Even as this awareness arose it also subsided, and in its place came the blueblack void again, awesome and unknowable, enigmatic, frightening and enthralling at the same time. Radha peered into darkness, relaxed into the voidness, and fear began to fade from her mind like a bad dream. Wisdom dawned in her being, and as she gazed into the endlessness, she saw a light begin to coalesce. How was this possible? Folding in upon itself, the light formed into a scintillating diamond that exploded into a night sky filled with stars, each one a sun that radiated and shone in its own sphere, exuding heat, fire, light, warmth, joy, and all the potentials of new life. Each of these expanded in exponential kaleidoscopic mandalas of radiance, and then she saw Krishna, radiant as ten thousand suns, alive in the brilliant chalice of love that pulsed within her heart. He smiled at her, held his arms out to embrace her, and in that embrace they merged.
Yes, in that embrace Radha was born anew. Through abject loss and the death of the soul, she was revealed in wholeness, in freedom, in perfect creative joy, in absolute surrender to her Beloved. Deserted, abandoned, betrayed by Krishna, finally she had accepted all only to realize—or did she simply remember?—that He flowed in her veins. His essence vibrated deep in the core of her own. Her heart was his heart, her body, his body. Her existence was Krishna alone. Radha became Krishna, and Krishna became Radha.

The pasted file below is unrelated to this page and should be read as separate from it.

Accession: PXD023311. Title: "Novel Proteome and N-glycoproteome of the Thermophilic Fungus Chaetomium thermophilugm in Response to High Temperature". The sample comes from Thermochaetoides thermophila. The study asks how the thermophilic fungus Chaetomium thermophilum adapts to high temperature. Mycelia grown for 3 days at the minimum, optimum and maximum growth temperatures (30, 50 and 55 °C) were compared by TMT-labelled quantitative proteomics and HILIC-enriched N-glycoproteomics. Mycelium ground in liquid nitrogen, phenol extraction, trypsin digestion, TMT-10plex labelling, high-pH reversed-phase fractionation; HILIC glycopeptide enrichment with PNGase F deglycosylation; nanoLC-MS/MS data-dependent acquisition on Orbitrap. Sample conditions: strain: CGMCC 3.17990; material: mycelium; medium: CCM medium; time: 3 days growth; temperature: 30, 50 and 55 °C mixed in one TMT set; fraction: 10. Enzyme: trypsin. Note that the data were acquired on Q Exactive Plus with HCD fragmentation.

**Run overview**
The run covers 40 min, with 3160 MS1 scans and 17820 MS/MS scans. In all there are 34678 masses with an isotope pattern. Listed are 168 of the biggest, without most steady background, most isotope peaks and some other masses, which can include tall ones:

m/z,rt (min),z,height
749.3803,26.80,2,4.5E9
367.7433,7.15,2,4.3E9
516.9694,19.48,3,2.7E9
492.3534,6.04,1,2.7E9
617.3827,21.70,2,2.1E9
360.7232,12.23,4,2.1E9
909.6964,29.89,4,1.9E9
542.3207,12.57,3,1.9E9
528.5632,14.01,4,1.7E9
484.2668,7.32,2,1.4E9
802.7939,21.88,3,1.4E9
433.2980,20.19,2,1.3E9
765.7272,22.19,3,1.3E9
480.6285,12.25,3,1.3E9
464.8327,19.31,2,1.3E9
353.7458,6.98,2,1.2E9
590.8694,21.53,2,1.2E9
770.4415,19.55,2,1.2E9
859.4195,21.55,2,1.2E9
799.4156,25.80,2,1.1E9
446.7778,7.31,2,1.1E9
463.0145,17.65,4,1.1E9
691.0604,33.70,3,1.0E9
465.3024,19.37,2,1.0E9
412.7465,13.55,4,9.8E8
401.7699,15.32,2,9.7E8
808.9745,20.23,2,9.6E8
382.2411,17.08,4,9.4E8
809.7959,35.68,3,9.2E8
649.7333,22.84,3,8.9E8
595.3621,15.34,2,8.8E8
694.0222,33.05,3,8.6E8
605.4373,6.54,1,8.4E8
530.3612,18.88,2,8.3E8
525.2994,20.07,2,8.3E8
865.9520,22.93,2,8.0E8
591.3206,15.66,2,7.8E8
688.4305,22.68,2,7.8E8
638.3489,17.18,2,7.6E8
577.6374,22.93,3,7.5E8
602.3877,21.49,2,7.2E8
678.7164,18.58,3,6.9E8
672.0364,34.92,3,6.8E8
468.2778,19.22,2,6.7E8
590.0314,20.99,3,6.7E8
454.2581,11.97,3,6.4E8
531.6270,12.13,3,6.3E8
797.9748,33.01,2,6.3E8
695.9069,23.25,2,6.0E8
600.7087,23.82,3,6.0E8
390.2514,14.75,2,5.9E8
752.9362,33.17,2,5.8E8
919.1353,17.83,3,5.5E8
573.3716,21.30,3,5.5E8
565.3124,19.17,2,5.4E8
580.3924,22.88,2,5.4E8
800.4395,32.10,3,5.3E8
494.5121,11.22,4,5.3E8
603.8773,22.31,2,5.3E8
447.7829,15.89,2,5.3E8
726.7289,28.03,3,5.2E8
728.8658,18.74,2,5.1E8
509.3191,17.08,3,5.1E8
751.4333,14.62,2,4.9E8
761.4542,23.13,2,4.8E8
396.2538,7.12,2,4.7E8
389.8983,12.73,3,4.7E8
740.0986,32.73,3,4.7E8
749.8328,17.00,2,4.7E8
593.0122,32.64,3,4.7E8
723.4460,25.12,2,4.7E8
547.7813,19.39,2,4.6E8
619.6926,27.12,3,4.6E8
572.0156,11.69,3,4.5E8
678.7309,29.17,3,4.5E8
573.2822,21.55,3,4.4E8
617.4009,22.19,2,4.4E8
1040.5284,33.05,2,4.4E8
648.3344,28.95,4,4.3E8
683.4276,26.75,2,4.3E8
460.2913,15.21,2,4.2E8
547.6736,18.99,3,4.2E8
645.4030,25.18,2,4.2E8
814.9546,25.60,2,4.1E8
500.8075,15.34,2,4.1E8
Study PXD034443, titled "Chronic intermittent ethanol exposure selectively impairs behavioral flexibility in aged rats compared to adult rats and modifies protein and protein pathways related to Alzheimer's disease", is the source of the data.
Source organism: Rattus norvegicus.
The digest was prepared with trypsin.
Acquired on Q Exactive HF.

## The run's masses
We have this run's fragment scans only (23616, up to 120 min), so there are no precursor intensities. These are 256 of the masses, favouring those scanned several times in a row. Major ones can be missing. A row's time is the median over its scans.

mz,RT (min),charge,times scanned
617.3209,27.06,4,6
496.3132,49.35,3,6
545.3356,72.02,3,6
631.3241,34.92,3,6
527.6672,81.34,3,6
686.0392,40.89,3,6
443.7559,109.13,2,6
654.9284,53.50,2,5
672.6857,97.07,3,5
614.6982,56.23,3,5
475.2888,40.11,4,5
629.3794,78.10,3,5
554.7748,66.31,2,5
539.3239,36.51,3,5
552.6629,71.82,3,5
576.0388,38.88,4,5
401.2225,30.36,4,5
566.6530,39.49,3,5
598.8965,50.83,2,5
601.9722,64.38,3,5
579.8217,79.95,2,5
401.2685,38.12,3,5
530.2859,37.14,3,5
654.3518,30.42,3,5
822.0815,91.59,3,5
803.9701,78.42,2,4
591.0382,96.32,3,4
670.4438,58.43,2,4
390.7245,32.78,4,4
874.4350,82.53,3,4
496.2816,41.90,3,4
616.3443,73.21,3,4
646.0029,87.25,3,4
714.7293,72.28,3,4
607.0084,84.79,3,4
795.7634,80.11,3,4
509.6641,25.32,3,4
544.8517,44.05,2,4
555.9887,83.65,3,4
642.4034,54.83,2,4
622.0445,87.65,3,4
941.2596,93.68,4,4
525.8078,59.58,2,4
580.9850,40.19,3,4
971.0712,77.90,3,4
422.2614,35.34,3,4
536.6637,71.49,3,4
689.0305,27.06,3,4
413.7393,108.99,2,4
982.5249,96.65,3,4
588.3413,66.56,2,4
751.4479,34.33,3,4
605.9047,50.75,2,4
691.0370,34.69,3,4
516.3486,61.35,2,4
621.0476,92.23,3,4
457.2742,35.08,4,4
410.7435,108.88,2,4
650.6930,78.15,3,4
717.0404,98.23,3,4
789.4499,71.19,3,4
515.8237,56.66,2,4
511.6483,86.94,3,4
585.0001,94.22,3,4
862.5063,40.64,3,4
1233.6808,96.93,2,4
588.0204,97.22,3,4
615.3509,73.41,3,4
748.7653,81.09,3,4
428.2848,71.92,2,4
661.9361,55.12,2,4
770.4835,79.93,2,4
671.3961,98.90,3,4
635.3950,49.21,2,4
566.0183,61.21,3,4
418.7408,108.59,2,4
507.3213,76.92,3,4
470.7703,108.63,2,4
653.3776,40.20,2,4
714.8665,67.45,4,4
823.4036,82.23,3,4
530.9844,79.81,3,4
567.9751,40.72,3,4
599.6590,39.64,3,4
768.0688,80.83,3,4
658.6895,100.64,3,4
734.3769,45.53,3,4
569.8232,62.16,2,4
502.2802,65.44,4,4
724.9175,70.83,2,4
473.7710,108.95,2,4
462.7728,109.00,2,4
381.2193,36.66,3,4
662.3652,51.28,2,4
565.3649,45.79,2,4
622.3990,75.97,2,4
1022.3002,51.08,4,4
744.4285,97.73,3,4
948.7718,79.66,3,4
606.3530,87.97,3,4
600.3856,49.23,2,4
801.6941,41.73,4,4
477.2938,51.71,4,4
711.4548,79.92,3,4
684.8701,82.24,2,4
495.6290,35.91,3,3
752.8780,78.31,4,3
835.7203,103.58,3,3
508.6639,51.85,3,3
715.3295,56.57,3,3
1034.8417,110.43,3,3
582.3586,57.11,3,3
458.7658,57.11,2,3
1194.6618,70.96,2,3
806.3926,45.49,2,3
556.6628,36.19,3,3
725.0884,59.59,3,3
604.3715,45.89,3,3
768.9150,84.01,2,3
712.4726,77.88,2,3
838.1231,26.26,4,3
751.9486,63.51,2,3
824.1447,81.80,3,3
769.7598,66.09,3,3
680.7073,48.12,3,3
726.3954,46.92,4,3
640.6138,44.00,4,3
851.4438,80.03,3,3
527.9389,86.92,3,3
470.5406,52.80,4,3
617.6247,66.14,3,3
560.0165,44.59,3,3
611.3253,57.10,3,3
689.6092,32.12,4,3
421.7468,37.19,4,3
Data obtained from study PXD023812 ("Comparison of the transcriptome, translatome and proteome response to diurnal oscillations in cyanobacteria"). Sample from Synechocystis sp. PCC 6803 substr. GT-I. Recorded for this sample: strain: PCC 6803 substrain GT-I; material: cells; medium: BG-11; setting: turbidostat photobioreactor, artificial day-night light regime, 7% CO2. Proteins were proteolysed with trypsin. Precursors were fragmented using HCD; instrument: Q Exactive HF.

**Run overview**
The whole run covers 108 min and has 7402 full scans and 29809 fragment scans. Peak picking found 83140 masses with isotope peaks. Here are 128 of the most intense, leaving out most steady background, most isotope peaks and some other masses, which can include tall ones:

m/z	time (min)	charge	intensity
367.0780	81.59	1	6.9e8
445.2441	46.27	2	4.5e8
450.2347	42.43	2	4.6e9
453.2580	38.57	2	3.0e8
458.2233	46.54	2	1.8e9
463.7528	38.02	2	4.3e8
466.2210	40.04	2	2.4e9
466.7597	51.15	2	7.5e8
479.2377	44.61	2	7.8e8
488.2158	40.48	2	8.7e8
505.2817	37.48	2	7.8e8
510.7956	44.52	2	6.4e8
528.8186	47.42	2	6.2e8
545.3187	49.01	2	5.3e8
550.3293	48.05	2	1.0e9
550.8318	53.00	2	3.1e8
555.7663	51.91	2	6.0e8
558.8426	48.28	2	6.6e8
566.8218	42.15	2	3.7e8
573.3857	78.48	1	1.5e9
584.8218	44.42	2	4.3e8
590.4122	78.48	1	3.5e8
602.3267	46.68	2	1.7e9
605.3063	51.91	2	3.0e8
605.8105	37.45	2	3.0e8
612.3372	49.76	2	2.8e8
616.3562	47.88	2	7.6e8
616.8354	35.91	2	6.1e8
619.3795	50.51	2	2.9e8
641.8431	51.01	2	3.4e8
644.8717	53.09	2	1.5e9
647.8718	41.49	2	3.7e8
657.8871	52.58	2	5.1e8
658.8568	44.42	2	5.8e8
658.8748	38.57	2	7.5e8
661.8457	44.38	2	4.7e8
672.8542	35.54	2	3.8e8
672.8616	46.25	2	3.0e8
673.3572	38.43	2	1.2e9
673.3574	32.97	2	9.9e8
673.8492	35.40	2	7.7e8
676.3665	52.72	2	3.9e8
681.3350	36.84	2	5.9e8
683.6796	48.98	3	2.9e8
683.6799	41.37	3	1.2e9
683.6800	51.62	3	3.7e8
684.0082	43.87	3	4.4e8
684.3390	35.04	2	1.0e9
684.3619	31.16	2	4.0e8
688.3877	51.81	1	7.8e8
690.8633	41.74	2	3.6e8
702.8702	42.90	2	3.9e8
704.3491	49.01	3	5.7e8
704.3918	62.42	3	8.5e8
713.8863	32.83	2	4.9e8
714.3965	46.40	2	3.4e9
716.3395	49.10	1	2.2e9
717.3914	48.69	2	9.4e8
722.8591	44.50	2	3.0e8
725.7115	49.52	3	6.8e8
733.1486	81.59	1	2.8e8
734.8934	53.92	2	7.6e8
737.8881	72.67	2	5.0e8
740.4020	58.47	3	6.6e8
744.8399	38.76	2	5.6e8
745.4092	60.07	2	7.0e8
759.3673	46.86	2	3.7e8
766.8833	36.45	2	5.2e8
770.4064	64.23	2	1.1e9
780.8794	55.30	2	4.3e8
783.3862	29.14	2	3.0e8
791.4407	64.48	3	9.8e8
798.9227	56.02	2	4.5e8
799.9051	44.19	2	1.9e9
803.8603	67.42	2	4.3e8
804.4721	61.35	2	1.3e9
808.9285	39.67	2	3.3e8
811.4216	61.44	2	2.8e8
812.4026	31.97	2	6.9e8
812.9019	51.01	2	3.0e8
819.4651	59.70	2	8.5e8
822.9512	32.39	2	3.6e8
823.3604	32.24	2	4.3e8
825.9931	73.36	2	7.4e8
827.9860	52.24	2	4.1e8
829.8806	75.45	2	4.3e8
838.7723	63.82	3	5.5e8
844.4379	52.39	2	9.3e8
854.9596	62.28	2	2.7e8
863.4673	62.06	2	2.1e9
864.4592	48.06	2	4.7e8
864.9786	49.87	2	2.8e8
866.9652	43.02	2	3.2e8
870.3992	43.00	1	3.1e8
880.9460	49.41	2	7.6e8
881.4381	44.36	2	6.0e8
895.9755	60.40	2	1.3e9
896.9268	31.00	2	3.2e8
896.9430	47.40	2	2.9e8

As Radha, she looked out over Creation and knew it as her own being. Every sentient being, great or small, every galaxy, solar system and brilliant illuminating sun, every black hole and trail of stardust emanated from her, was contained in her body. She was the cause of all appearances, all karmas, all things, all the play of the three forces, the gunas of becoming. She was creation, preservation, and destruction. She was consciousness, cosmos, terrestrial worlds, individual beings, all things at once, simultaneously occurring, complete, interwoven, interdependent with all things, perfect and perfectly evolving, and in these forms she became Radharani—Queen Radha—the Sovereign Queen of Krishna’s infinite Creation. But when she merges with Krishna Himself, she is Beyond, Beyond, Gone far Beyond. Radha becomes Mistress of the Blue Black Void.
All this occurred in the depths of Radha’s being, even while she fulfilled her role as Ayan’s wife, as a keeper of cows and maker of curd. Life went on in Vraja; there was no flute resounding from the forest, no games of chase or hide and seek with the beautiful young Govinda, but children were born to Radha and Ayan, who were happy and fulfilled as they watched their daughters and sons grow into adults. The years passed and grandchildren sat upon Radha’s knees, and she smiled and touched their faces, melted with love as it was she saw Krishna smiling in their faces. In the years that followed, as Govinda’s absence continued Radha became more radiant with each passing season. Now and then she heard stories from wandering yogis and sadhus, who told of Krishna’s exploits and conquests, of the war of the Pandavas and the Kauravas, of his great teachings to Arjuna on the battlefield of Kurukshetra; of Krishna, King of the Yadavas in Dwaraka with his many queens. Radha smiled a secret smile, and knew that he had never left her. In her heart of hearts, Radha traversed the infinitude of his Blueblack Void, learning its intimate secrets, and reveled in Vaikuntha at his side as his queen.